Unintended consequences always undo policy objectives

Rodney Hide explains in the NBR:

Too often we evaluate government policy by what politicians say they are trying to achieve.?That?s what gets reported.?That saves having to think.

But good intentions are not enough.?It?s actual results that matter.?And politicians may mean well but still prove a disaster.

To rely on what politicians promise is to be continually misled and let down.?We need to see what their policies will actually deliver.?That requires we think and apply a little bit of economics.

In 1999, the Labour Party won votes saying it wanted to reduce the burden of student debt.?The intention was lauded.?The policy was to drop the interest charge on students to zero.

But free loans created the incentive to borrow more, not less.?Students who didn?t need a loan could make $3000 while completing their degree simply by reinvesting their free money back with the government.?The incentive for students is now to borrow whether they need the money or not.

Officials advised the new Labour-led government that free loans would add an extra $600 million to student debt within two years.?The effect was as predicted.

Within the year the proportion of eligible students who borrowed jumped 10% and the amount the borrowed jumped on average per student 23%.

The loan scheme?s administrators concluded, ?The increase in borrowing in 2000 can be attributed to the change in the interest rate write-off policy, which reduces the cost of the borrowing.?

The free-loans-to-students policy produced the opposite result to what politicians promised: student debt went up and the debt burden on students increased.

The intention was good.?The outcome was lousy.?Students are now more indebted than ever.

But it helped to get Labour re-elected in 2005 when they changed the policy yet again. It as one of the biggest bribes ever…one we will all have to pay for.

The analysis of the free-loans-to-students policy shows how economics is done.?We analysed how the policy changed incentives on individuals, theorised how that would change behaviour and examined the actual result.?That?s what good economics is all about.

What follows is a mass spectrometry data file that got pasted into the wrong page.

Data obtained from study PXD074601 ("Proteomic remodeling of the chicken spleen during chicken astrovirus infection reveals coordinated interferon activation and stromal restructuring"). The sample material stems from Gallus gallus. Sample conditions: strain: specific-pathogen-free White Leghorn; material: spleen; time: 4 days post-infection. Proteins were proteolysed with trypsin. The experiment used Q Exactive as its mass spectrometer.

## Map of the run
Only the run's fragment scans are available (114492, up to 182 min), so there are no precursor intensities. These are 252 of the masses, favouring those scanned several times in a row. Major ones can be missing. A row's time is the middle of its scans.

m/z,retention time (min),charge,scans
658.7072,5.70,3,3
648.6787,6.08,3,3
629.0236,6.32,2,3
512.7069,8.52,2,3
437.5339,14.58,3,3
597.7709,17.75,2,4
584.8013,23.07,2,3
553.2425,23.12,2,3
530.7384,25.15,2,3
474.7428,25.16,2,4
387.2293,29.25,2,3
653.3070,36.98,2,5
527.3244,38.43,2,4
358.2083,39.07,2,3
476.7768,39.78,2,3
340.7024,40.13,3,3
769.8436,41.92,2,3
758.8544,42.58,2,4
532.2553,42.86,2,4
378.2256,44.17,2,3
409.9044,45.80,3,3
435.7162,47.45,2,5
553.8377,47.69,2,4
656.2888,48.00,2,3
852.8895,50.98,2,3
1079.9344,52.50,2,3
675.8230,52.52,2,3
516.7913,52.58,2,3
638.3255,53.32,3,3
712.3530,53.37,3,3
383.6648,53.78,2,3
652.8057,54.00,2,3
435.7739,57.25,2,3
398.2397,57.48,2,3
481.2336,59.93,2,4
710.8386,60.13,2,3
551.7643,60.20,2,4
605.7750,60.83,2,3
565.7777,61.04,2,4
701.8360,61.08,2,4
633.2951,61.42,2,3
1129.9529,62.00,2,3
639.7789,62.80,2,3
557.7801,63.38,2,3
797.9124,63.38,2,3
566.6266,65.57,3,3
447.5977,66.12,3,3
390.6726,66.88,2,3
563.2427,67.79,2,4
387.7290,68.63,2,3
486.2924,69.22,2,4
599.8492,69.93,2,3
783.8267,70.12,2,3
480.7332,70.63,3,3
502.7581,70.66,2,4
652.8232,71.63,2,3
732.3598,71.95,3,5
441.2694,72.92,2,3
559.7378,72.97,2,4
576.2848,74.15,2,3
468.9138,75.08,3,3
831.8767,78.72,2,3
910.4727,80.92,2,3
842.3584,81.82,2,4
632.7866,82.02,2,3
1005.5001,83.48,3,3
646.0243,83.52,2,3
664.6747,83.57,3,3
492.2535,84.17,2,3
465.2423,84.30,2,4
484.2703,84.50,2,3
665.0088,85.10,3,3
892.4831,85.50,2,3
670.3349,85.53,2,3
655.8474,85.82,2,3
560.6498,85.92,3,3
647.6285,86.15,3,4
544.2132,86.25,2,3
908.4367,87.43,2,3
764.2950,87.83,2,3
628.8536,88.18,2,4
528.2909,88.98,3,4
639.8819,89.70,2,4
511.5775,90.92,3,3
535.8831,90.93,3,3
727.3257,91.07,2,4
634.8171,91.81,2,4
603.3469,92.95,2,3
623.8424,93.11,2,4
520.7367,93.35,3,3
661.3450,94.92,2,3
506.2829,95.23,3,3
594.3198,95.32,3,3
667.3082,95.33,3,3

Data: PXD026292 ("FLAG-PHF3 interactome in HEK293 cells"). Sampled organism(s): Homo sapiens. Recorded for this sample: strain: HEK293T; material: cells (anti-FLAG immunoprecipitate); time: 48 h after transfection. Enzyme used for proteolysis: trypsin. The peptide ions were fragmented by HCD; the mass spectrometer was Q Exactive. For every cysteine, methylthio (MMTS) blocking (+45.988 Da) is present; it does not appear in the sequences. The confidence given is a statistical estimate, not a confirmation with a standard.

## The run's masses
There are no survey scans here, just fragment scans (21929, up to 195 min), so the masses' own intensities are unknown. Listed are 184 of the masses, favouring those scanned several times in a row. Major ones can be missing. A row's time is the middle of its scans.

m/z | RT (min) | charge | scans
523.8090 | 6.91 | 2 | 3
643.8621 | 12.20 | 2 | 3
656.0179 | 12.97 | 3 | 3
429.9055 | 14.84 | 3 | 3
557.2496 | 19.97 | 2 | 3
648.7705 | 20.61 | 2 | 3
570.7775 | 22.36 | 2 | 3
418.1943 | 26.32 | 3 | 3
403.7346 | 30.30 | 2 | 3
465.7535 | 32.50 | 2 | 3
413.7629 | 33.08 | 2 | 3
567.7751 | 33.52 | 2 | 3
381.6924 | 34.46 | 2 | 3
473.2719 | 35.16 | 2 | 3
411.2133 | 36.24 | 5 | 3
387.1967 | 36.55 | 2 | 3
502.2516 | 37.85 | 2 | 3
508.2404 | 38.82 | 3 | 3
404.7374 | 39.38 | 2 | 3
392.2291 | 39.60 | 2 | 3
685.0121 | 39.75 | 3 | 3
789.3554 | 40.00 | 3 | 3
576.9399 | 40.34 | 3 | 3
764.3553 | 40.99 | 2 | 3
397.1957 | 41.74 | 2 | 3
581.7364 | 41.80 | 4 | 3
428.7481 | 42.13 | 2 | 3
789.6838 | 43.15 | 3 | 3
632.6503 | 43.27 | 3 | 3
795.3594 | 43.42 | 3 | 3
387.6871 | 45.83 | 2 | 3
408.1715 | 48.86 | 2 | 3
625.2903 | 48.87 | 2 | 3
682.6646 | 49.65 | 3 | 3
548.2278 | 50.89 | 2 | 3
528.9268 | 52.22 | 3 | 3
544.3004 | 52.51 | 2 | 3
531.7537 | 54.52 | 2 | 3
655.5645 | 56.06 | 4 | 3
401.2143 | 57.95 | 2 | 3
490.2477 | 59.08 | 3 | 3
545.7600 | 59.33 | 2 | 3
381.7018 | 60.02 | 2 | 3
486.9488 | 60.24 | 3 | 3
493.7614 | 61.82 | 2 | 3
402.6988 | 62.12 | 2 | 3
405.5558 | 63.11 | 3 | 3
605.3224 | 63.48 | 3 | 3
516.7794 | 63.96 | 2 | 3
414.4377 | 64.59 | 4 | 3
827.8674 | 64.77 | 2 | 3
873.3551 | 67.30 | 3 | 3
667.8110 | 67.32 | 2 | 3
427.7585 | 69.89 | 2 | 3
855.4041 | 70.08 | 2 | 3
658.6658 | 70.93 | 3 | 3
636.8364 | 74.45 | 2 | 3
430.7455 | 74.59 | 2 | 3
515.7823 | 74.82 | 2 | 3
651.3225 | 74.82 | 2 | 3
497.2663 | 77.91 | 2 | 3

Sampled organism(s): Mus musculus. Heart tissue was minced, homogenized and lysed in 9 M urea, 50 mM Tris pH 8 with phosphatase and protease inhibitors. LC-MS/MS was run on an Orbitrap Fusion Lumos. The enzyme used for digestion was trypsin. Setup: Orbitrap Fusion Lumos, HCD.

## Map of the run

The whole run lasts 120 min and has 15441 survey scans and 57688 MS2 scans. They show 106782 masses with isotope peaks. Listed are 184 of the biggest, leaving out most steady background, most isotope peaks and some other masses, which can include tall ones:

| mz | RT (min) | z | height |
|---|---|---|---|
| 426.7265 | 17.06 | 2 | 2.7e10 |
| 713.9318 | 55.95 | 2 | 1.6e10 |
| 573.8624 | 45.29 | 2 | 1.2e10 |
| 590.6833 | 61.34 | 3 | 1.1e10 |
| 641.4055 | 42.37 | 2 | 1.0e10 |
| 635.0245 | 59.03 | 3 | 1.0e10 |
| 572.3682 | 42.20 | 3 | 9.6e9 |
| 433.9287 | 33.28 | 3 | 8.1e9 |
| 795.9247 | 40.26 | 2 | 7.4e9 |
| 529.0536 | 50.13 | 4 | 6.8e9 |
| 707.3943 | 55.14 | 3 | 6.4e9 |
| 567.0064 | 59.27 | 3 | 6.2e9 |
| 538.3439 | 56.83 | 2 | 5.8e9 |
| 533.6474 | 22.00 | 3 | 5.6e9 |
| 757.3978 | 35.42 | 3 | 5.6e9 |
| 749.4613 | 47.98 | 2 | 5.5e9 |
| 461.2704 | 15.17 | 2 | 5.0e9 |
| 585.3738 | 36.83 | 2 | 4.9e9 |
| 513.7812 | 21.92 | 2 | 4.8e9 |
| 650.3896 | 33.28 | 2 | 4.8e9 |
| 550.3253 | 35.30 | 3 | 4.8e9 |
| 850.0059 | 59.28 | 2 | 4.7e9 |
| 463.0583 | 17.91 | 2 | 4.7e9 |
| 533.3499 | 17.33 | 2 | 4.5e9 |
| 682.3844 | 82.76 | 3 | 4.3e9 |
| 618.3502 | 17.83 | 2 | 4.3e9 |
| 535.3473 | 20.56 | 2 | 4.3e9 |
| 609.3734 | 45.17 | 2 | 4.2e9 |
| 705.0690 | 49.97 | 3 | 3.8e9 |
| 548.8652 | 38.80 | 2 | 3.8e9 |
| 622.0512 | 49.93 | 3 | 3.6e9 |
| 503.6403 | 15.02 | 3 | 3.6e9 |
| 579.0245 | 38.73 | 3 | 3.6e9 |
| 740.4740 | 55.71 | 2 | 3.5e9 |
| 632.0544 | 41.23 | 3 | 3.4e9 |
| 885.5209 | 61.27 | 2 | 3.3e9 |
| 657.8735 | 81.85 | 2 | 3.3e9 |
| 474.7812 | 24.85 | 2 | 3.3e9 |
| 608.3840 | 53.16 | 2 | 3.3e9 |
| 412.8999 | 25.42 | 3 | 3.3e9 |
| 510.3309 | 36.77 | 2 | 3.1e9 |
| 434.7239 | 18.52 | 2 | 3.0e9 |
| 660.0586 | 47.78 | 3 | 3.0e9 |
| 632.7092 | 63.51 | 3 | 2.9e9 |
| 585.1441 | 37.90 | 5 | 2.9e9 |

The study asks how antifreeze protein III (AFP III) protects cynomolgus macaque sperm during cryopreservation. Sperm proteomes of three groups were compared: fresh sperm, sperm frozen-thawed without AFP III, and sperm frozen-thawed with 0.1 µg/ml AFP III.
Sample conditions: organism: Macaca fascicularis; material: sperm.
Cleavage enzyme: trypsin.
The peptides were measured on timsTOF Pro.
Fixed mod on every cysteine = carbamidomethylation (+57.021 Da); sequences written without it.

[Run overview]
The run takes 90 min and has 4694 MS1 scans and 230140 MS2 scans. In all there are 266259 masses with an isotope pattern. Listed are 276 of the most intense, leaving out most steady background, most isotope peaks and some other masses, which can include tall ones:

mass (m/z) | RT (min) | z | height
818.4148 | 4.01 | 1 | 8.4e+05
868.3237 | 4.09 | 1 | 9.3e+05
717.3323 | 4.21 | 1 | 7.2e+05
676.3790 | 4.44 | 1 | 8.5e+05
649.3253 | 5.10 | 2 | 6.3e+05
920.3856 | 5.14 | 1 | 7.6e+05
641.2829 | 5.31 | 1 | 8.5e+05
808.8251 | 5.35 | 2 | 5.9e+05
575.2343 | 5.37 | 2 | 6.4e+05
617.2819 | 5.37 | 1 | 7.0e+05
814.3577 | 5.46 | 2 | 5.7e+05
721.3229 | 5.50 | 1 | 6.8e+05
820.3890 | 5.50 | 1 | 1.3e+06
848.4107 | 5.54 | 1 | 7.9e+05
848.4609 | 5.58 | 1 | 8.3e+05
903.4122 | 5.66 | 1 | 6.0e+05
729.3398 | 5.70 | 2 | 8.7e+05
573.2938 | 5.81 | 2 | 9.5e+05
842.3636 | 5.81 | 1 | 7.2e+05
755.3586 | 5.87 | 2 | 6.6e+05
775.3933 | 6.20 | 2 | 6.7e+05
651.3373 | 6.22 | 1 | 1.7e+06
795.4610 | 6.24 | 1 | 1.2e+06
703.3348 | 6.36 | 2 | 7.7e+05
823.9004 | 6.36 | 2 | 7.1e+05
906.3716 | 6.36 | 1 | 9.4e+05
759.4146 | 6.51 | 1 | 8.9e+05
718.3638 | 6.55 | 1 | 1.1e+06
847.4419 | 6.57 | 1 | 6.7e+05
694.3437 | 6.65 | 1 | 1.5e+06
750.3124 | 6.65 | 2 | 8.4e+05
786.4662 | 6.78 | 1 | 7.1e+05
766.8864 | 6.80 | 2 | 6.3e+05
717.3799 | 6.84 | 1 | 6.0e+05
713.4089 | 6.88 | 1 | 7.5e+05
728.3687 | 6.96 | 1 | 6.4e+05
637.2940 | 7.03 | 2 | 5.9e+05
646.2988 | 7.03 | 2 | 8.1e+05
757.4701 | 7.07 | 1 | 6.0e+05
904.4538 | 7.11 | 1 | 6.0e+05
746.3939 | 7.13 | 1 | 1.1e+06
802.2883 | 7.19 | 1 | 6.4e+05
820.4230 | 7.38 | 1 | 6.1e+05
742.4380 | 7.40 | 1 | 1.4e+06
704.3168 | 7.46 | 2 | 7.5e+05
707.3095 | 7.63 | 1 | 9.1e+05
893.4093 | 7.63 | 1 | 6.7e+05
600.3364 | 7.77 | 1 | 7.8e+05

The premise that drives economics is that changes in incentives change human behaviour in predictable ways.?If the personal benefits of an option increase, people will more probably choose it.

Conversely, if the personal cost increases, they will be less likely to choose.?That?s it.?That?s economics.

We use economics every day both to predict and explain people?s behaviour.

It was bleeding obvious but the politicians knew best. Watch Labour campaign at the next election against the debt burden of students and try and blame National for a land mine they laid.

The effect of any policy is produced not by what politicians say they want to achieve but by how the changes they make to laws, to taxes, and government spending, affects individual behaviour.

That?s what economics enables us to understand.?It means taking the trouble to understand the change in incentives and to trace out their likely effect.

Economics is at once simple and hard.?It?s simple because the underpinning premise is obvious.?It?s hard because it requires thought and effort to think through and apply logic to understand the actual effect of policies.

It?s easy to be lost and bewildered by the political propaganda of politicians, interest groups and competing claim and counterclaim.

But economics arms us to cut through the propaganda to see the actual effects of policies.?That?s its power.

The words of a wise man, who should still be in parliament.